Everyone knew the Titanic was state-of-the-art. Everyone was impressed by its size, its technological advancement, the décor, and its sheer presence. Everyone trusted the navigation systems, the radars, the reputation of the captain. And everyone also knows how it ended. If they only insisted on placing someone on the top deck and look ahead…
"I Know, It Doesn't Make Sense — That's Why I Trust It."
Rose DeWitt Bukater To Jack Dawson, Titanic - the movie
Recently, I moved to a new house. And as part of the process, I also needed to move my internet service. Mine is with one of the well-known ones. Now, just like the Titanic, everyone knows of this carrier. Everyone is aware of how big they are, how technologically advanced they are. This communication conglomerate worked extremely hard for many years and spent zillions of dollars for us to trust this brand, for us to know they are capable. So, I call them up to move my service to the new address. The call takes about 15 minutes with a pretty pleasant representative. We set the date, scheduled a technician to arrive (not sure what for but they insisted) and we each went on our merry way.
About 4 minutes later, I check my inbox and there are…7 emails from them. SEVEN!!! The first confirms the details of the call. The second asks me to fill out a survey about the service. The third has the details about the future appointment with the technician. The fourth offers me to bundle the internet service with streaming TV service. The fifth email was reminding me to take my equipment (router). The sixth informed me that I can sign up for paperless billing. And the seventh was about an exclusive offer for a higher speed internet-fiber (which I was tempted by and clicked on the link only to find out that my new house does not yet have fiber). SEVEN!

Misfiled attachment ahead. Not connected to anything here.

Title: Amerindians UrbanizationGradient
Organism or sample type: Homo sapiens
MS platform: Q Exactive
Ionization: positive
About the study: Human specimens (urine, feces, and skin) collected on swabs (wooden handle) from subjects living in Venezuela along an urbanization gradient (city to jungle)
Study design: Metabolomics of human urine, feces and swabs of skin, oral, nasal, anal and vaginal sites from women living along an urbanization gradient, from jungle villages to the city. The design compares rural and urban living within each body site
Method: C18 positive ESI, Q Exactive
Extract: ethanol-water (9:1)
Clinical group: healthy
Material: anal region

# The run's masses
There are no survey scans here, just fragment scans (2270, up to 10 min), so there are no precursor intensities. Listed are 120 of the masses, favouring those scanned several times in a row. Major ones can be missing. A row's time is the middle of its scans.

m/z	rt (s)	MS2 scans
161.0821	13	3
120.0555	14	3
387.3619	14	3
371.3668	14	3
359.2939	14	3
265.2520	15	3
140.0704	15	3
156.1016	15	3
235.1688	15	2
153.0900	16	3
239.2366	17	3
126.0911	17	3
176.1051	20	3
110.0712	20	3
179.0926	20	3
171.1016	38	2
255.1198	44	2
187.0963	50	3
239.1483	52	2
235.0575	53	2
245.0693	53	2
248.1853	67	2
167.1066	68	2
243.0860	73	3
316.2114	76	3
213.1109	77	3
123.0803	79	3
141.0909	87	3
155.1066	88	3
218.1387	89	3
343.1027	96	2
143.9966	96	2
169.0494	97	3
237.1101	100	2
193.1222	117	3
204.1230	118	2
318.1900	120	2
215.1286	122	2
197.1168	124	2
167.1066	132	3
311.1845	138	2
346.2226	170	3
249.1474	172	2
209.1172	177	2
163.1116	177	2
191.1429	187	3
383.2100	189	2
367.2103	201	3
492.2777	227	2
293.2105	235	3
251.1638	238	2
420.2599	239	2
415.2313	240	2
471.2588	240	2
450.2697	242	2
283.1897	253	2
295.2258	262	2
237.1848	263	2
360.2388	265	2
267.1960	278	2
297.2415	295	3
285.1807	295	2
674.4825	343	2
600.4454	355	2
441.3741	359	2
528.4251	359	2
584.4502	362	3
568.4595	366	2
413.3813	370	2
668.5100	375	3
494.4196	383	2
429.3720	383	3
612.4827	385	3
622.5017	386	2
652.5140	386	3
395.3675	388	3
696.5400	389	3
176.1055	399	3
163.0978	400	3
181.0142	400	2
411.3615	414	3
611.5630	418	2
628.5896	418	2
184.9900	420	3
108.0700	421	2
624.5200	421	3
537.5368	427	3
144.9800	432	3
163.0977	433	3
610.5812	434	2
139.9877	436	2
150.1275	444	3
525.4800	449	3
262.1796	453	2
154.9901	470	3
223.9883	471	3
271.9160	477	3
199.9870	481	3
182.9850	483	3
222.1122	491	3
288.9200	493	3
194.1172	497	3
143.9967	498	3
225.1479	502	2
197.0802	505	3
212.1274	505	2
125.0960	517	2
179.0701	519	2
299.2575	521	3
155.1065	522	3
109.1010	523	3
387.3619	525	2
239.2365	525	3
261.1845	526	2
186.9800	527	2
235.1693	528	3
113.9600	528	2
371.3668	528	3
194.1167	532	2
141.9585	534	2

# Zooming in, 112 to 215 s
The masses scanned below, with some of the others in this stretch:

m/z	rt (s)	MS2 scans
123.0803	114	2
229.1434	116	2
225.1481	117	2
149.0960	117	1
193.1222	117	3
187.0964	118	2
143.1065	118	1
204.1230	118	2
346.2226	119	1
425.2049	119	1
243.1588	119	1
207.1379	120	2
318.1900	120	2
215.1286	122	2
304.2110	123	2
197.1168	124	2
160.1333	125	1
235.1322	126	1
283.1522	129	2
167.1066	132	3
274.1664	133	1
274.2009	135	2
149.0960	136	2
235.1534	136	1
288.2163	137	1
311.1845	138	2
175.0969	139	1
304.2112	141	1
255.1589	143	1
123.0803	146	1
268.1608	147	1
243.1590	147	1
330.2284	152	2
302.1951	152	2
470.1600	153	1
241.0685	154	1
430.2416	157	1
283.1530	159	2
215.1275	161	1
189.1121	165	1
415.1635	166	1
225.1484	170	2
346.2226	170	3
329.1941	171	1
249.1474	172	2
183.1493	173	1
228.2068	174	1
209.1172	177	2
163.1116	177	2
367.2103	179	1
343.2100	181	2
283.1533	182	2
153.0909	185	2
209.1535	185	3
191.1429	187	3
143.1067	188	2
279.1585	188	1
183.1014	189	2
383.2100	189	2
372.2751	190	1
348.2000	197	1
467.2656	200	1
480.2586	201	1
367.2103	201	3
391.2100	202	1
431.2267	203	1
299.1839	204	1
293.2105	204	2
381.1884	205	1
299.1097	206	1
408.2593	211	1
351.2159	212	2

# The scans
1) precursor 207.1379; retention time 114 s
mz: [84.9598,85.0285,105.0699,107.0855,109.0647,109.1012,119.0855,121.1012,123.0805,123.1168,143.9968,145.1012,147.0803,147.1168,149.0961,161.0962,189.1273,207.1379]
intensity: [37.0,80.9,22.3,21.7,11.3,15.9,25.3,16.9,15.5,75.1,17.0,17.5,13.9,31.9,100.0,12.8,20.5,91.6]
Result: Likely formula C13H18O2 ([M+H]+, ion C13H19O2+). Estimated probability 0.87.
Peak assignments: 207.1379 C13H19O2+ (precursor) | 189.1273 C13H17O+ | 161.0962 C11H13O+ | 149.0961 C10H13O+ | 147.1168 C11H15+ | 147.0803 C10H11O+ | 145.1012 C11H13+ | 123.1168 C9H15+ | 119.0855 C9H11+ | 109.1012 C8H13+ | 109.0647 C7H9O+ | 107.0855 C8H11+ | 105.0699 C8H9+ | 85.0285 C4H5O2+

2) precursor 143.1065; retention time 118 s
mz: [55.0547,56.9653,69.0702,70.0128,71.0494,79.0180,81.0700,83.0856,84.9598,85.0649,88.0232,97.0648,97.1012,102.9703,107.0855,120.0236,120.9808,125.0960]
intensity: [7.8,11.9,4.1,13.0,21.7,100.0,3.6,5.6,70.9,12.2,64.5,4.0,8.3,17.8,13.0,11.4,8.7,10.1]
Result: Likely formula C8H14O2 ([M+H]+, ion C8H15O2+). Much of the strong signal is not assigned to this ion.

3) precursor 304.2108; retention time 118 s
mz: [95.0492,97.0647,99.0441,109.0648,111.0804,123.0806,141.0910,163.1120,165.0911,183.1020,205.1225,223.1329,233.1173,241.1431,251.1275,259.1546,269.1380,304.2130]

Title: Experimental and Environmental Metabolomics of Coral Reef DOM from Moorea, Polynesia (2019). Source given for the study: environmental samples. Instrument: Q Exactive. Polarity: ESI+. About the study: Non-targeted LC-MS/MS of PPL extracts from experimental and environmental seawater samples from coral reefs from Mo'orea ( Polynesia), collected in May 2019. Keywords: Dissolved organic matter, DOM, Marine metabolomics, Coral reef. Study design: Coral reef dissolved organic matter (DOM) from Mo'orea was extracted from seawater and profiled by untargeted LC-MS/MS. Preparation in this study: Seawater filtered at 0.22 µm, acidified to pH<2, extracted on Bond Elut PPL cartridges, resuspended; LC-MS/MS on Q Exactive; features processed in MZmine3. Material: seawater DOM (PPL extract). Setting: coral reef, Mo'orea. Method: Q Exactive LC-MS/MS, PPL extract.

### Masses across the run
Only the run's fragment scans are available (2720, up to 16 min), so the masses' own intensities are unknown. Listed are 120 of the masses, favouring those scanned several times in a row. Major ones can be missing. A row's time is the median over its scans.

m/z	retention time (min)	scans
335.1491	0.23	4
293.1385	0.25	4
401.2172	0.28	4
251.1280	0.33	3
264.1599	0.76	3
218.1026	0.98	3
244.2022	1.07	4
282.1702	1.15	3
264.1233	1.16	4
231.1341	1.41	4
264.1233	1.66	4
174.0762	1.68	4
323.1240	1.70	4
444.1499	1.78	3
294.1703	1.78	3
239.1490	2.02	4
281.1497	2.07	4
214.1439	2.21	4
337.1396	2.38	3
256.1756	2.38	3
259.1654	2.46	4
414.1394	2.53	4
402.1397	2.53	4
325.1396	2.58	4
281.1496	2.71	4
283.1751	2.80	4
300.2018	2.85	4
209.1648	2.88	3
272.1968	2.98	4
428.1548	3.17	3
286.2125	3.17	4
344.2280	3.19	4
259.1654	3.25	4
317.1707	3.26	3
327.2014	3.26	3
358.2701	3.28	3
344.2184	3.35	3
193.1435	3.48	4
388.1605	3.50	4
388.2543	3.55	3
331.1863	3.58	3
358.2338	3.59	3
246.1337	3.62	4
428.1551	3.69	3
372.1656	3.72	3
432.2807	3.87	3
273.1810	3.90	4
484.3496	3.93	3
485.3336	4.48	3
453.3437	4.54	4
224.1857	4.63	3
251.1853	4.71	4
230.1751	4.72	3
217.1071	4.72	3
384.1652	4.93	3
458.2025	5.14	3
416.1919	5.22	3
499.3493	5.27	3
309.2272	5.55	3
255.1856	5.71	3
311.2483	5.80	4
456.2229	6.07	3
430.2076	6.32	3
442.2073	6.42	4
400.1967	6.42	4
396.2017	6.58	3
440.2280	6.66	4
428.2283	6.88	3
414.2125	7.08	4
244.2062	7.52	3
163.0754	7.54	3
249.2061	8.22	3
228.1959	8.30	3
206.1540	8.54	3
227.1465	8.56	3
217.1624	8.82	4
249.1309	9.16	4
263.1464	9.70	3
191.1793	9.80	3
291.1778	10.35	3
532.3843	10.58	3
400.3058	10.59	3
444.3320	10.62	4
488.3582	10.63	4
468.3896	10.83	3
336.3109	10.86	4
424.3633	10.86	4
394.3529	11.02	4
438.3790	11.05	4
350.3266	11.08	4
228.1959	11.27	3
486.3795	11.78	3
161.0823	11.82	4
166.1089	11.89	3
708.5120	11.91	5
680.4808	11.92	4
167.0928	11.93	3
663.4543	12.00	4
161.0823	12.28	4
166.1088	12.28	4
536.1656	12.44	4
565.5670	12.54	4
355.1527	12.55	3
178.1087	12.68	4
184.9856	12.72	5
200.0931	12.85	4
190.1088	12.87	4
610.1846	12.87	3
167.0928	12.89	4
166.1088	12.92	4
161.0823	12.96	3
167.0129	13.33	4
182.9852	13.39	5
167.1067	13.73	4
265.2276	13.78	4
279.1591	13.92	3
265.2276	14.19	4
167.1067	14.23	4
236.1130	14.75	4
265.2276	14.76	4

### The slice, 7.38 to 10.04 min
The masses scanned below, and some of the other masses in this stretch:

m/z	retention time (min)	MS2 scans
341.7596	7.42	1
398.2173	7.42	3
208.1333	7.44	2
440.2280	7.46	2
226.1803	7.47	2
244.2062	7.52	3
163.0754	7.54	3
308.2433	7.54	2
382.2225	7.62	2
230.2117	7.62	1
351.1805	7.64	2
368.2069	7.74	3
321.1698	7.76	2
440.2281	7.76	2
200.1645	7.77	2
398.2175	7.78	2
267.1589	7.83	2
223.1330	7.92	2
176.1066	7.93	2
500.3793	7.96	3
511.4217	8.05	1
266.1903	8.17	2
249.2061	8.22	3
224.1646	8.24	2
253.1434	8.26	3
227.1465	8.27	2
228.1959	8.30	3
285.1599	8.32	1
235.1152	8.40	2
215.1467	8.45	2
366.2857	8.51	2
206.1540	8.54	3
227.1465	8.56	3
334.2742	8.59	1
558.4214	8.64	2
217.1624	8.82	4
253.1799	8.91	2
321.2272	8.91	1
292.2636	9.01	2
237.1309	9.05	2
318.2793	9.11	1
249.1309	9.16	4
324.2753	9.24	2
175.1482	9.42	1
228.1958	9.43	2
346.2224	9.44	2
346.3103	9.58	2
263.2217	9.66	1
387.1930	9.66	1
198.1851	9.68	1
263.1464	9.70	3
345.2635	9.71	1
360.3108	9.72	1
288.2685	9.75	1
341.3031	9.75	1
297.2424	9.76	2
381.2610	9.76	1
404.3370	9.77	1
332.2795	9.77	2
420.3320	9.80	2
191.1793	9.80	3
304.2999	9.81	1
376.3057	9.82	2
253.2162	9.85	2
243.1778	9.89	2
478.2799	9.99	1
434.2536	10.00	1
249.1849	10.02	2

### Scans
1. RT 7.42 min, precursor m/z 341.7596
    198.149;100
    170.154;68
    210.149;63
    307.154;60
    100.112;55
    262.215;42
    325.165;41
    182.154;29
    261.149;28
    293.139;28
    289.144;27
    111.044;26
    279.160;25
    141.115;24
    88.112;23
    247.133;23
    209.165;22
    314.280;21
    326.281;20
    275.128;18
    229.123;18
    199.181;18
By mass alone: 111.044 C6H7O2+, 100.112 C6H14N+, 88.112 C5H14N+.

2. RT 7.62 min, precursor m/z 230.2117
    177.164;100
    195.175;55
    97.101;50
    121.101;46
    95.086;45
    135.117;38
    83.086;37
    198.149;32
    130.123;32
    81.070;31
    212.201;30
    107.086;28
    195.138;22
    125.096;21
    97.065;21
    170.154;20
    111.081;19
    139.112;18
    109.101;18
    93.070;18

I get there is a process. And many times, particularly with companies who offer complicated solutions (usually software-product and service) and even more specifically among technical folks and financially savvy individuals (not all of them – relax), I see the focus is around the process.
And while the focus is on the process, we naturally tend to neglect the customer themselves. My suggestion here is simple. Keep the process. It is important. Just remember, every now and then, to lift your head up from checking the boxes along the process and look at the horizon. Look at where your customer is headed. If you utilized some Emotional Relevance™ and got to an emotionally comfortable place in your relationship with your client, ask them to lift their heads up as well. With you. And together, look ahead toward where it is you are going. This will not only instill more confidence in your client about next steps, but it will also increase the level of “buy in” they have in this relationship.
What could have happened:
Just imagine if the captain of the Titanic left his station, joined Leonardo DiCaprio on the upper deck, put his arm around him, and looked ahead.